Should I Use a Solenoid Valve or Electric Ball Valve On My Sprayer?

Are you tired of replacing burnt-out solenoid coils or having to rebuild the solenoid valve each spraying season? 

On a sprayer, Electric ball valves will last longer and have fewer issues than solenoid valves. They are more expensive, but they will usually pay for themselves over time because you will not have to rebuild or replace them.

Electric sprayer ball valves, 3 section control.
Bank of 3 electric ball valves.

What is the Difference Between Solenoid Valves and Electric Ball Valves?

The difference between electric ball valves and solenoid valves is in both how the valve functions and how it is actuated (turned on/off).  The solenoid valve is actuated by sending current to the coil on the valve to create a magnetic current that either opens or closes the valve.  Electric ball valves have a motorized actuator.  The motor has constant power supplied to it and a signal or switch wire will tell the valve to open or close when a switch is flipped. 

Common Solenoid Valve Applications

Solenoid valves are generally used on smaller ag, turf, or garden sprayers.  They are used for on/off control for sprayer boom sections, boomless nozzles, and also foam markers.  They are simple to connect to a switch box with either weather pack or spade connections. Typical sizes for use on sprayers are ¾ and 1 inch.  

They have two main types: normally open and normally closed.  The normally open is open until power is supplied and the normally closed is closed until power is supplied. 

Common Electric Ball Valve Applications

Ball valves are used on pull-behind and self-propelled sprayers, planters, trucks, and other pieces of equipment.  The actuator on an electric ball valve is motorized giving you enough torque to handle larger valves and flow rates.  They only require power when the ball is being turned.  Solenoid valves require constant power to keep open or closed.    

An electric ball valve can be used more easily with different rate controllers and switch boxes. They can also be used as a regulating valve when they are equipped with the right type of actuator.  They are used for section control on self-propelled sprayers, planters, water trucks, etc.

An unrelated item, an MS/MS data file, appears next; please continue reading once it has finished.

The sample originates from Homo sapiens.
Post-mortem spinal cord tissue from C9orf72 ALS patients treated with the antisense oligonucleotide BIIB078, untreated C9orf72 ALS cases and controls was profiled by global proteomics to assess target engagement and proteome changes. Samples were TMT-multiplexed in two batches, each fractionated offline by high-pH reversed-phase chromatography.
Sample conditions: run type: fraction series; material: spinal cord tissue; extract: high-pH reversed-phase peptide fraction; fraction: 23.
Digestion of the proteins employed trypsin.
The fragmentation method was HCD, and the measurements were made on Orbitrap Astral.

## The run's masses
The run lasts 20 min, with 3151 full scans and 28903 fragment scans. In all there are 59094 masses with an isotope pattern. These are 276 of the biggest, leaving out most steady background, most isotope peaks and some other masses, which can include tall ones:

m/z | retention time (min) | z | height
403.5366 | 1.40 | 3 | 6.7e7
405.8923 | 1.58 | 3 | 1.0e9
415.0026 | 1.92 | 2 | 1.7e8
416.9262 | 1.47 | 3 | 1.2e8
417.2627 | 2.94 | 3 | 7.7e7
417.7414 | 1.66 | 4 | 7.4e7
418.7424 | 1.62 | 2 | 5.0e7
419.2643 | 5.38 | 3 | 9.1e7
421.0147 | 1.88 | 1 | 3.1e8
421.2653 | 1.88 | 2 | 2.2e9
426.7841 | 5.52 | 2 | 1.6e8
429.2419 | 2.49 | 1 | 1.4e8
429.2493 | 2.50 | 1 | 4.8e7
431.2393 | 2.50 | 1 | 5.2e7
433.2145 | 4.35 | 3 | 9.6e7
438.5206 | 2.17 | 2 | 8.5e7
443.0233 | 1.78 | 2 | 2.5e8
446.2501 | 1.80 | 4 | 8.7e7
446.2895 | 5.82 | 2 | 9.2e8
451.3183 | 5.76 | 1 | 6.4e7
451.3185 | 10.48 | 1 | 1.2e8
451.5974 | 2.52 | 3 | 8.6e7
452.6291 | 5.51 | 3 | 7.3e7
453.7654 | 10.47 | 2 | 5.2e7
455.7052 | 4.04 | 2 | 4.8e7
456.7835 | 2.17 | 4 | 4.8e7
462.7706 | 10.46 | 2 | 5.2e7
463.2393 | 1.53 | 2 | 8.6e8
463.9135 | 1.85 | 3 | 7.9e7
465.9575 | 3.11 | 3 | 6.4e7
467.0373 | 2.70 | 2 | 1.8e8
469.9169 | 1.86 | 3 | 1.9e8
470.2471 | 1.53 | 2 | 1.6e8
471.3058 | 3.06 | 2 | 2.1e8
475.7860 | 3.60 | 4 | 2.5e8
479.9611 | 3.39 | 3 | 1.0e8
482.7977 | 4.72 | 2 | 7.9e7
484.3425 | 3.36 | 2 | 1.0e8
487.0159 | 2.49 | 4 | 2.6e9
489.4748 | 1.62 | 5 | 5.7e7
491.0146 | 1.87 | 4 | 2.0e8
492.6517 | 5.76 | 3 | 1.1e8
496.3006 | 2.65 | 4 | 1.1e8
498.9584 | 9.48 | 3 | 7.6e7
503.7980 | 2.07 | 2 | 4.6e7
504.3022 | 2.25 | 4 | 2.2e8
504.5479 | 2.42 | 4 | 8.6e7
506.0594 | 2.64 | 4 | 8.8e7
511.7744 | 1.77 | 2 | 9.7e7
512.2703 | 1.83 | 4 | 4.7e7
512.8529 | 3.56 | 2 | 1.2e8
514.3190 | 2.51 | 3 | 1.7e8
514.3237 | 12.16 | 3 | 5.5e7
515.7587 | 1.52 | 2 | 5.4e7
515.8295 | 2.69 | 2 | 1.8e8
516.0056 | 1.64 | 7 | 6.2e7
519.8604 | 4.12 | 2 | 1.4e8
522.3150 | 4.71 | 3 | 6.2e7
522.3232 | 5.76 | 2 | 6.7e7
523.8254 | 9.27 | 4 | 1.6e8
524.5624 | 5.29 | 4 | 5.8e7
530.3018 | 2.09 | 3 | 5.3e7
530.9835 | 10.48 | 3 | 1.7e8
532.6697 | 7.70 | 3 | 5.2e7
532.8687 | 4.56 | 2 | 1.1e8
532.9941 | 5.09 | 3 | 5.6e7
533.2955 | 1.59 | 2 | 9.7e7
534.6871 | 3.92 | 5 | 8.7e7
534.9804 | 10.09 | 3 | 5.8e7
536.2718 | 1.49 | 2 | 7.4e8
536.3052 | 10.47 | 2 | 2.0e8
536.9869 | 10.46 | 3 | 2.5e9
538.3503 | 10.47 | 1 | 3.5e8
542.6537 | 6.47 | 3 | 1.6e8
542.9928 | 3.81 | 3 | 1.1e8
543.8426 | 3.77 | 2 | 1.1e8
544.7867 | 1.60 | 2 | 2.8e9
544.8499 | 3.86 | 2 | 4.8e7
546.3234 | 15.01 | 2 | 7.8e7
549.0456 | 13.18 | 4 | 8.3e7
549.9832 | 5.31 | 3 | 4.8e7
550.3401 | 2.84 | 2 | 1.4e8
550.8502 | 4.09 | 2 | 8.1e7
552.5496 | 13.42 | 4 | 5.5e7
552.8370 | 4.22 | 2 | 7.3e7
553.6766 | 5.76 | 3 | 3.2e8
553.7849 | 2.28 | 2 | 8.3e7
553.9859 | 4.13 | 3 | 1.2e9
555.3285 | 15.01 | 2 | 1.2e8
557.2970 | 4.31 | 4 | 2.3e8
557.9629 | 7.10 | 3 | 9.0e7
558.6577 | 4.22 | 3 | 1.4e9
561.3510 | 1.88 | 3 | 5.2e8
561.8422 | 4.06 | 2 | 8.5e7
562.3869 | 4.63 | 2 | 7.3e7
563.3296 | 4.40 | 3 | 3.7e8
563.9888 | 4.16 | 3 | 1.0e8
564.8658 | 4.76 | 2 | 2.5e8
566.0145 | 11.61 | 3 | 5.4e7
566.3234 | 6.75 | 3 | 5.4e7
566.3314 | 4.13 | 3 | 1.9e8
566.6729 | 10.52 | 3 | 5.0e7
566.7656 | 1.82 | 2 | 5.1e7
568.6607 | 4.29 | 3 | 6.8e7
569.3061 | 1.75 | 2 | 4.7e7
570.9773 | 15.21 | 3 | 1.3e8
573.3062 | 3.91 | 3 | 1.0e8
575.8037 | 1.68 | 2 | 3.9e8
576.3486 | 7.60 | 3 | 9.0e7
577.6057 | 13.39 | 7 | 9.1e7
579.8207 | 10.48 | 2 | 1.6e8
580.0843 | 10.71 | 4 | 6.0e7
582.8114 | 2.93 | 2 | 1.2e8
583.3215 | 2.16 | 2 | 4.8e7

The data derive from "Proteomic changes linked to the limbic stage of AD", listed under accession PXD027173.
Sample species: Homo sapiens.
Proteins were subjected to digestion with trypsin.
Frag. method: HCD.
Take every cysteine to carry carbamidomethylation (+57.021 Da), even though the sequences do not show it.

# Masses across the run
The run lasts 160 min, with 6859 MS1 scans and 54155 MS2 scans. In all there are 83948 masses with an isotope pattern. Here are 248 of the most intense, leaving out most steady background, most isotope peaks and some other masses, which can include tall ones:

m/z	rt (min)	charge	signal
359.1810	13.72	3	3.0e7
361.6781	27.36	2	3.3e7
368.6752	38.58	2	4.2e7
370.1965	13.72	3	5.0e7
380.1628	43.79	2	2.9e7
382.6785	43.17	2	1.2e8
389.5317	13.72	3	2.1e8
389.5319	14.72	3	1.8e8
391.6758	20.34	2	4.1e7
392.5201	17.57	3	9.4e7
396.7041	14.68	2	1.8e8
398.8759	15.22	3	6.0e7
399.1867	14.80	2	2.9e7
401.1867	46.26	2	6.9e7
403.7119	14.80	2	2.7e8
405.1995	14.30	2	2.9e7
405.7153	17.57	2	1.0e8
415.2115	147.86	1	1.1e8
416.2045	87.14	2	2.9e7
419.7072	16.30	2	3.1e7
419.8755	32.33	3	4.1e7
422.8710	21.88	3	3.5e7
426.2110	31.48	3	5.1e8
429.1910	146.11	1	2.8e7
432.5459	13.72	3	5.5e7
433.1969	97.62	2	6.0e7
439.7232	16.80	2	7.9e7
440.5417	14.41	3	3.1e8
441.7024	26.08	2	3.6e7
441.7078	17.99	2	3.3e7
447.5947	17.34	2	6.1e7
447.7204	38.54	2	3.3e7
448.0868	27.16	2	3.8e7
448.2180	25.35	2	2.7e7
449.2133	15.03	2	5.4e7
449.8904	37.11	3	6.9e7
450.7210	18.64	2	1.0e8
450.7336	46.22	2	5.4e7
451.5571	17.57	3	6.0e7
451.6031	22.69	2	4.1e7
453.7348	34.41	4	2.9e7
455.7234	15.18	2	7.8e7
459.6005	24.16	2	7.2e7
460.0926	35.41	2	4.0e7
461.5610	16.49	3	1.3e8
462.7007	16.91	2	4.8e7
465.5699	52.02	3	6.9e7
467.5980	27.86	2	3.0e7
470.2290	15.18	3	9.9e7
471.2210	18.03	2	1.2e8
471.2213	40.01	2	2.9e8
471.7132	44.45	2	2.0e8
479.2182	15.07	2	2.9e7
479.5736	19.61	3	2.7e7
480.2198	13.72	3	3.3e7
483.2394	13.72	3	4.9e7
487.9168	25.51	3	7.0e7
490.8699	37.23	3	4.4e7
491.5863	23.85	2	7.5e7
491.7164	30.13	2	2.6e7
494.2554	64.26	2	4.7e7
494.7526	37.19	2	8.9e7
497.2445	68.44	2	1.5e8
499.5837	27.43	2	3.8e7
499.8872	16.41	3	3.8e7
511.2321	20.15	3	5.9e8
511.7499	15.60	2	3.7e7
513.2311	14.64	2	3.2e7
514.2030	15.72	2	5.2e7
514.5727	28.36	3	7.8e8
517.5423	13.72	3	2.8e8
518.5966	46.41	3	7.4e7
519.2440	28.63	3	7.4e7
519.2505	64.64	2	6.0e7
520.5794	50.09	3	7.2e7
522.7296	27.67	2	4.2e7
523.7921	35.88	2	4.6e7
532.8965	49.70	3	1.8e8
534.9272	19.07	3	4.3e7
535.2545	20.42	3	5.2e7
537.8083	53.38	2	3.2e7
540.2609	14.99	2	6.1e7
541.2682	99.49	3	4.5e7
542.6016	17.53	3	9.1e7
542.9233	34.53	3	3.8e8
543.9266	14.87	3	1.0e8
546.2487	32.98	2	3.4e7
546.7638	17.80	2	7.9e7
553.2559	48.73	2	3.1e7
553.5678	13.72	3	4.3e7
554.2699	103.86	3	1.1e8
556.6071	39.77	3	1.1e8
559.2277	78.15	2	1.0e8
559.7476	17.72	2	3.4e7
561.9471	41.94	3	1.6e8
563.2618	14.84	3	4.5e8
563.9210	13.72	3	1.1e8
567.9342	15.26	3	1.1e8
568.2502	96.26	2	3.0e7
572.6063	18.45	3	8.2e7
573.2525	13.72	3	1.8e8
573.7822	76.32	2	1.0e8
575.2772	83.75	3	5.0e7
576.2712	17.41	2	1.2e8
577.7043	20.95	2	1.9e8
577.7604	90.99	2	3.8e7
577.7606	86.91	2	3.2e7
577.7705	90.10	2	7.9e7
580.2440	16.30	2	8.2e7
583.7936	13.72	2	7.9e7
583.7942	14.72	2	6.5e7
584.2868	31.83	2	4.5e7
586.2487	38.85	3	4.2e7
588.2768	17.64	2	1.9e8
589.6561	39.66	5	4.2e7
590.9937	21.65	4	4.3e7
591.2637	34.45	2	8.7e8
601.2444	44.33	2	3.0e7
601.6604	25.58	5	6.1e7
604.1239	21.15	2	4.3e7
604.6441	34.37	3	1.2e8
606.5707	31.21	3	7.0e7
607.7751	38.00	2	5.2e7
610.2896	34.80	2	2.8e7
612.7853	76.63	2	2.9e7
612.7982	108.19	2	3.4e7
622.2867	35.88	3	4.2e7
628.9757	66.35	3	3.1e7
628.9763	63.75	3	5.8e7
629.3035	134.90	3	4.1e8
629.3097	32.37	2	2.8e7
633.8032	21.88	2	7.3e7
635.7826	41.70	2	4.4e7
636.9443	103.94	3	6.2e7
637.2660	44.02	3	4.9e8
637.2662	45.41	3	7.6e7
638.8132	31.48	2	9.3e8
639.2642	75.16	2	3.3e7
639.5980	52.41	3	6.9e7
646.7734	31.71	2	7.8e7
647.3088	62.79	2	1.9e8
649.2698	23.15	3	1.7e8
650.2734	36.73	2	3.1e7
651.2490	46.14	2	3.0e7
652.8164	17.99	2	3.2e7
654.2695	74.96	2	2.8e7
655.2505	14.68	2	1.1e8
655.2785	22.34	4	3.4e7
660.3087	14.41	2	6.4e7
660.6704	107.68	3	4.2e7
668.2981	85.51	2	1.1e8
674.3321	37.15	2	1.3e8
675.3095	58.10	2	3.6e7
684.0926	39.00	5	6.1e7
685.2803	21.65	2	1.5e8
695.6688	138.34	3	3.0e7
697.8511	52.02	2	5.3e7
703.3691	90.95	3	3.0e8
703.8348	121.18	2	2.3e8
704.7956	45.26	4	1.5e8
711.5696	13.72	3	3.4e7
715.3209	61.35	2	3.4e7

Note: If you have been using solenoid valves with a sprayer controller like the TeeJet 744A or similar, you will need to change your wiring in order to use ball valves.  

Why Electric Ball Valves are Better Than Solenoid Valves for Sprayers

Unlike solenoid valve coils, the motorized actuators on electric ball valves do not have the risk of “burning up”.  Solenoid coils require constant electrical current to keep them open or closed, depending on whether you have a normally open or normally closed valve. Resistance will cause the coil to heat up and burn out.  Some of the causes are the plunger not operating correctly, wrong voltage, or coil short circuit.

Electric ball valves have a signal or switch wire that tells the motor to turn the ball and when to stop.  There is no coil, instead, there is an electric motor that drives the gearbox to turn the ball. The valve actuator/motor is made to be sealed up against moisture or debris.  Ball valves also provide a better seal for a longer time, especially when they are flushed out with freshwater or a tank neutralizer and cycled before being stored for a long period of time.     

How Long Will A Solenoid Valve Last Compared to A Ball Valve?

If you spray hundreds or even thousands of acres every year, you most likely are well acquainted with electric ball valves, but if you have a small sprayer and do not spray many acres, you still may be frustrated by the number of times you need to repair or replace solenoid valves.  Although the initial investment may be greater, you will see a great deal longer life with an electric ball valve.  

How to Extend the Life of Your Sprayer Valves

Whether you use a solenoid valve or a ball valve there are steps you can take to prolong the life of the valve:

  • Drain your sprayer completely before storing for winter
  • Store valve in open position when not in use
  • Unplug power harness when storing sprayer (make sure valve stays in open position)
  • Use RV antifreeze to winterize your system

The Bottomline

Electronic ball valves are better for use on sprayers than solenoid valves. The cost of ball valves is more but you will be happier in the long run.

Sprayer Guru

I have more than a decade of experience using, building, studying, and testing sprayers in several applications. With the knowledge I have gained I want to provide straight forward and detailed answers for DIY homeowners, farmers, and commercial turf and tree care pros.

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